In our collective pursuit of economic empowerment, it is important to acknowledge the role of politics. It is also important to acknowledge the public officials that are working to create the policies that can help us achieve our economic goals.
Assemblywoman Angela McKnight, the 1st African American Assemblywoman for the 31st District for the state of New Jersey, is one such person.
What inspired you to get into politics?
Based on the prior work I had been doing in the community since about 2010; I was approached by the Mayor of Jersey City and the County Democratic Organization to run for the Legislative District 31 Assembly seat. After speaking with my family and close friends, we collectively decided that running for office would place me in a better position to advocate for my community.
As an elected official, I have been able to take the work that I have been doing on a local level and implement change through advocating and creating policies in our capital, Trenton, New Jersey.
What existing policies do you feel are most beneficial to business owners and what types don’t exist but should?
Some examples of policies on a state level that are beneficial to business owners are Opportunity Zones and Urban Enterprise Zones, New Jersey’s Small Business Development Centers, and various incentives for Minority/ Women Owned Businesses. The State of New Jersey aims to foster a thriving environment for small businesses and entrepreneurs.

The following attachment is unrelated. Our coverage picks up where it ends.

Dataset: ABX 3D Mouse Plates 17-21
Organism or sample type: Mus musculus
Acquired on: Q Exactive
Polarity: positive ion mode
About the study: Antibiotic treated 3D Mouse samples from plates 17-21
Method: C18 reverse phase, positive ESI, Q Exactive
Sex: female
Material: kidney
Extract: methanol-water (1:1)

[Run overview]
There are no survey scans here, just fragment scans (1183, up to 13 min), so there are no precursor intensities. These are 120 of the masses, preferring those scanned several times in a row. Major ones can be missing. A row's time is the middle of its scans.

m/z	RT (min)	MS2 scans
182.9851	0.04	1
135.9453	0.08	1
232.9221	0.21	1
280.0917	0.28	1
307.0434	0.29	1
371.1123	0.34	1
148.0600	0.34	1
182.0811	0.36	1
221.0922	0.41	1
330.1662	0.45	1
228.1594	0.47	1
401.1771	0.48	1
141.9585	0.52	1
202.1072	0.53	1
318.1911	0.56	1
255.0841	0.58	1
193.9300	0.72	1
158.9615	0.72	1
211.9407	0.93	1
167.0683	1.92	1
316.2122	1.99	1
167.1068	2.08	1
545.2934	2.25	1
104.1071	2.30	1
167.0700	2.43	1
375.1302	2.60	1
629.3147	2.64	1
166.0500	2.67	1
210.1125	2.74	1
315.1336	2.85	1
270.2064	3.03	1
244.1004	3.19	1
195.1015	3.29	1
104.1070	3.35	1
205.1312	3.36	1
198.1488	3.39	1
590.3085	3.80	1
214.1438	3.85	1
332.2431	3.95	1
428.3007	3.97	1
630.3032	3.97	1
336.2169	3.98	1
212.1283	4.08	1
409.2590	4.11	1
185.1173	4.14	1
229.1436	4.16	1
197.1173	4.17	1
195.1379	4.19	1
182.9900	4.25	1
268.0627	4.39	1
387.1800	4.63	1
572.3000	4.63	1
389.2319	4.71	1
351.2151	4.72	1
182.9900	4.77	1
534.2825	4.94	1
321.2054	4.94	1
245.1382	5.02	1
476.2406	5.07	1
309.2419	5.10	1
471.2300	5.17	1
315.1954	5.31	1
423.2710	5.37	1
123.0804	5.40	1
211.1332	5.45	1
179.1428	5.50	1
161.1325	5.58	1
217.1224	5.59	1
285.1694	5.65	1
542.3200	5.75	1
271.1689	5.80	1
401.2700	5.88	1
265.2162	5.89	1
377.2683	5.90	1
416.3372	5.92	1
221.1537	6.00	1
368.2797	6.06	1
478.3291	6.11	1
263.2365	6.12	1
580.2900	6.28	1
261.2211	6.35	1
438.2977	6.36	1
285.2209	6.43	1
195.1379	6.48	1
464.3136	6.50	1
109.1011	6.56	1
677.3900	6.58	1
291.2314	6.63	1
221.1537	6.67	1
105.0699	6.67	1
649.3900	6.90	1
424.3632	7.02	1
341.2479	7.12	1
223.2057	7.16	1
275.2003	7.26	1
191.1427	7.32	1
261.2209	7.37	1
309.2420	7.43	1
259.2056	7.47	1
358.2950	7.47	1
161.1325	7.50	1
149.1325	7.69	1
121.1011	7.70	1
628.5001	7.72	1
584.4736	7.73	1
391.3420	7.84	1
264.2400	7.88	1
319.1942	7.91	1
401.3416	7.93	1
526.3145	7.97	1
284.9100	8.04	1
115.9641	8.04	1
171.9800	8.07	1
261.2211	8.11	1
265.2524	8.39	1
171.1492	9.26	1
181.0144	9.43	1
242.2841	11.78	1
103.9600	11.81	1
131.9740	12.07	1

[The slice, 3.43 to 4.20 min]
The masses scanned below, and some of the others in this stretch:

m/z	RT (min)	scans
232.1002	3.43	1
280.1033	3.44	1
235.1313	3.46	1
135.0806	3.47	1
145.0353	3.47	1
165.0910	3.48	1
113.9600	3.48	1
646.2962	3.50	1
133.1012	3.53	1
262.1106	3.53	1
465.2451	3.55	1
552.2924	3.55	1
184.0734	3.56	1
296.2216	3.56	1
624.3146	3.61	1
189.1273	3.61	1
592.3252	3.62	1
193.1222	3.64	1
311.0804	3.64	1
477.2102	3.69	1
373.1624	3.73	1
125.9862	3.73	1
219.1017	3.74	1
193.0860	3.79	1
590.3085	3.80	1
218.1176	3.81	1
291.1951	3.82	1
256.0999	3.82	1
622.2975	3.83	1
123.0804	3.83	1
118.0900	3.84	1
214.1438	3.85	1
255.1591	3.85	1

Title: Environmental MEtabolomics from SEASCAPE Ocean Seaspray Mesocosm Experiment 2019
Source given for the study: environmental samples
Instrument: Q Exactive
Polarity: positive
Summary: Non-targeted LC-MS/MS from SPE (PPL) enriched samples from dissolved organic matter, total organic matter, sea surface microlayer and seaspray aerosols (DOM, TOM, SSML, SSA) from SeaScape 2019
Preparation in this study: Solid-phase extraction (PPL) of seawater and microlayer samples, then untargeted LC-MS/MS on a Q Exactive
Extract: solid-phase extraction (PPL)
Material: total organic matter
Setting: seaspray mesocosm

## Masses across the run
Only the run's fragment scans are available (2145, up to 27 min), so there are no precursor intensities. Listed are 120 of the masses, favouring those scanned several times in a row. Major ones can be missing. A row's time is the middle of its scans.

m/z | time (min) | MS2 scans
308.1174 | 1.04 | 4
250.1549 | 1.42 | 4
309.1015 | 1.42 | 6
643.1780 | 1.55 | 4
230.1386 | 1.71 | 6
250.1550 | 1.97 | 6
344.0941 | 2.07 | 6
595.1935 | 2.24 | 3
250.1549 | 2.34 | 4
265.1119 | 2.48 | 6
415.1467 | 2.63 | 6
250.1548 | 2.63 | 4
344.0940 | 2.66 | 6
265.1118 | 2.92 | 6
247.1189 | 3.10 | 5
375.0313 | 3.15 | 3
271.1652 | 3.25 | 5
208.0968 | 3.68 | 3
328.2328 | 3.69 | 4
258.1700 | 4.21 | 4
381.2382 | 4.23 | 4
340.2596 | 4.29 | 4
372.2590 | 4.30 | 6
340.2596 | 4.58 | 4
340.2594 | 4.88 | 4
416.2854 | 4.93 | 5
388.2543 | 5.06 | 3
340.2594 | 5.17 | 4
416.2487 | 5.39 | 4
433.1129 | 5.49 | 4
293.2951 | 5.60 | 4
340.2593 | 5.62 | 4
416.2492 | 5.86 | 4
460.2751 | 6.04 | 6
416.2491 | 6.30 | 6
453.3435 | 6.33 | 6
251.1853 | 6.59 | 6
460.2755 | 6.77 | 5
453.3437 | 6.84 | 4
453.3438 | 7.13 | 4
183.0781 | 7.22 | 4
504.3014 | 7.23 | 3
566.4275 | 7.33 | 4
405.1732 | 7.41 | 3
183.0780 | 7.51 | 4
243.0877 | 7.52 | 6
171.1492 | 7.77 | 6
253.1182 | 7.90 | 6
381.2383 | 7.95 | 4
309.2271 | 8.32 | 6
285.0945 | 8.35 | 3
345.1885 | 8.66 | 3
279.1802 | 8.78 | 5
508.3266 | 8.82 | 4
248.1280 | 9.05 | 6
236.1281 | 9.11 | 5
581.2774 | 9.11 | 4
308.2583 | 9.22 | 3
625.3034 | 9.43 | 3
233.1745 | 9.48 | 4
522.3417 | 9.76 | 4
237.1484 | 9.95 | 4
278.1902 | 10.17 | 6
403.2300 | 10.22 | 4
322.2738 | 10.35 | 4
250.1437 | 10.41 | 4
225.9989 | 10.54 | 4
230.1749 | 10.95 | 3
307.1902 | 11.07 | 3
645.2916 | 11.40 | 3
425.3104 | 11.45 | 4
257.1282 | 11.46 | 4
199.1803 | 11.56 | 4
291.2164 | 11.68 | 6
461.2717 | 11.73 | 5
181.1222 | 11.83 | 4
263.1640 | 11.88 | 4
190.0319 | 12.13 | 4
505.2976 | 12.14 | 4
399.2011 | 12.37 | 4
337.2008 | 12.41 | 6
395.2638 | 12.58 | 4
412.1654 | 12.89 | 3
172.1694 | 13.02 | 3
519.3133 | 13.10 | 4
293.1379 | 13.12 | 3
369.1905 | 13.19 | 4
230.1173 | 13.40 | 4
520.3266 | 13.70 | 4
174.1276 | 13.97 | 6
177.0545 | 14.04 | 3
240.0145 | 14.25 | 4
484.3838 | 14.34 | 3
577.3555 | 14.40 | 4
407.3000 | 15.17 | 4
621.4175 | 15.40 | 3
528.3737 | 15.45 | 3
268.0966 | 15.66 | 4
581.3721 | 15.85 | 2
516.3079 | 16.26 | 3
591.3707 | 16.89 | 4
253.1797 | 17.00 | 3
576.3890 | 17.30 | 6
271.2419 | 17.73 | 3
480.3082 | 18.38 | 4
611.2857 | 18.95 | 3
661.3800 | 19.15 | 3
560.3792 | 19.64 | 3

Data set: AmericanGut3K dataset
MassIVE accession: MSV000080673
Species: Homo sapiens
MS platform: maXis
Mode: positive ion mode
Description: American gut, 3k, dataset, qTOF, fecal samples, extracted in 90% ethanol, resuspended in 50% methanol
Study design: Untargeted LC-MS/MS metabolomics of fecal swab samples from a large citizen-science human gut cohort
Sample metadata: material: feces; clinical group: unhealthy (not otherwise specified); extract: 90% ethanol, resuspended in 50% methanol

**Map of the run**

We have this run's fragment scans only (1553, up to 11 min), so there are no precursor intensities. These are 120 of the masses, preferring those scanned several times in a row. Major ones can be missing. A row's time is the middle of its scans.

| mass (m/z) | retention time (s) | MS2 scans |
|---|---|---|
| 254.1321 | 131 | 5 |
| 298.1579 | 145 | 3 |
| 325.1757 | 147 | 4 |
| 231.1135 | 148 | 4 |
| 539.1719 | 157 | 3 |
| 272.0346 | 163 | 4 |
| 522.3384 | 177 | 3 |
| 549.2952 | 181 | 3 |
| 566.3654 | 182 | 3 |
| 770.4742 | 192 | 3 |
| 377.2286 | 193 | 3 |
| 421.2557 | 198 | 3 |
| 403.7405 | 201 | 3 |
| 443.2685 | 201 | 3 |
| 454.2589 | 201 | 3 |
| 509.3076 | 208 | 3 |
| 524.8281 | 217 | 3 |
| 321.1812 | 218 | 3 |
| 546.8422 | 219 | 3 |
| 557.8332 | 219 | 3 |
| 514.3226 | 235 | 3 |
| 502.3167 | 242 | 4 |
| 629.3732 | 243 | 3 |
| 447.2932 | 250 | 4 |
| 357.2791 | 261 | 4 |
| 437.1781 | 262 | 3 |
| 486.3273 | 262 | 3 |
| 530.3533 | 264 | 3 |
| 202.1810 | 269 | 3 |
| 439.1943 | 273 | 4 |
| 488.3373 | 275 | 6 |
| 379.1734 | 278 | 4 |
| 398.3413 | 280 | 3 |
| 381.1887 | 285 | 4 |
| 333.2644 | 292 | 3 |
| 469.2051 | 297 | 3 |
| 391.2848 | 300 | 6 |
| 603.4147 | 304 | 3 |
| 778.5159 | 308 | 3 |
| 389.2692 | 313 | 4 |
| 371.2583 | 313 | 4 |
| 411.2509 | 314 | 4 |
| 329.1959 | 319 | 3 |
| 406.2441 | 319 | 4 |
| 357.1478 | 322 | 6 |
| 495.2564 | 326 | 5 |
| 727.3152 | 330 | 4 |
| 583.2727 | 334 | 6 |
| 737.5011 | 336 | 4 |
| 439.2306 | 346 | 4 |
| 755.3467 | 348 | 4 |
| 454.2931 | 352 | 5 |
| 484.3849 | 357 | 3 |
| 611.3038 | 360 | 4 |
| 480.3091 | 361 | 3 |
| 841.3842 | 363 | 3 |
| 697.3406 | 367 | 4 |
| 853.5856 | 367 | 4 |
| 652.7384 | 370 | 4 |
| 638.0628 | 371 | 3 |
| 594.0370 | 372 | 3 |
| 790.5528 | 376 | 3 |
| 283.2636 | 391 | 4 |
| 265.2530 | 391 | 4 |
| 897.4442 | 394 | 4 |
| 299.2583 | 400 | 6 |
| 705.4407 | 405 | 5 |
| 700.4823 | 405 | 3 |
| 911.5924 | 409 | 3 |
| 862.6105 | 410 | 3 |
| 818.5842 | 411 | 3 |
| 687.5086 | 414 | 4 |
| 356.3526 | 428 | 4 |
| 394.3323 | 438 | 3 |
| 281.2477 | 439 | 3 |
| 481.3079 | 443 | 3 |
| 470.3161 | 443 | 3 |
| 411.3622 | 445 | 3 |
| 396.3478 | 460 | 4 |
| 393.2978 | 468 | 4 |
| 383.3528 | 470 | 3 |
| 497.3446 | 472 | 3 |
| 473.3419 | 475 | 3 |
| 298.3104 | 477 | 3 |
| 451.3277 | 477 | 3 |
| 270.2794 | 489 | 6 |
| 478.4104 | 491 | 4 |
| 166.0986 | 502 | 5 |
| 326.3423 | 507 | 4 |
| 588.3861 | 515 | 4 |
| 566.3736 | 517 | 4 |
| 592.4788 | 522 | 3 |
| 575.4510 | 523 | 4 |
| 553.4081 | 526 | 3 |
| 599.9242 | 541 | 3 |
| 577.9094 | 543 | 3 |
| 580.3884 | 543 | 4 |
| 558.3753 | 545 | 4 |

Our policies are very forward thinking; for example in 2018, New Jersey passed the strongest pay equity law in the country and paid sick leave. In order to make our economy stronger, I believe our state needs to raise our minimum wage to a livable wage so everyone can contribute to our economy without constantly struggling to make ends meet.
You recently teamed up with Tiffany Aliche to get a financial literacy law passed. Can you explain the significance of this law?
This bill (A-1414) expands on the New Jersey Student Learning financial literacy standards that are in place for New Jersey public school students in grades K-8. What is unique about A-1414 is that it establishes uniform requirements for each grade from grades 6-8. With the current standards, which are not mandated by law, students must learn about various aspects of financial literacy “by the end of grade 4,” “by the end of grade 8” and “by the end of grade 12.”
Through A-1414, public school districts are mandated by law to incorporate financial literacy in each grade 6-8. The goal of this bill is to develop state-mandated, uniform requirements that districts must implement. In other words, the intent is to help students learn and implement best practices for managing money prior to adulthood.
What is a law or bill you got passed that benefits the business owners in your local community?
In 2018 I sponsored a piece of legislation, A-3754, which establishes a limited license for hair braiding. The bill was signed into law and went into effect on January 2, 2019.
I wanted to make sure that hair braiders, who are predominantly African-American and African immigrant women, are able to use their skills to support themselves and their families, without excessive regulation. I want to support entrepreneurship. As a result of this law, hair braiders can now practice their talents without fear of excessive fines.
In your opinion how can entrepreneurs collaborate with their local government officials to promote economic development?
Entrepreneurs can collaborate with their local government officials by engaging in the process and letting them know what policies/ procedures are doing well and what can be improved. Without input from the community, local officials will not be able to accurately assess what is best for their constituents.
Tony Oluwatoyin Lawson (IG @thebusyafrican)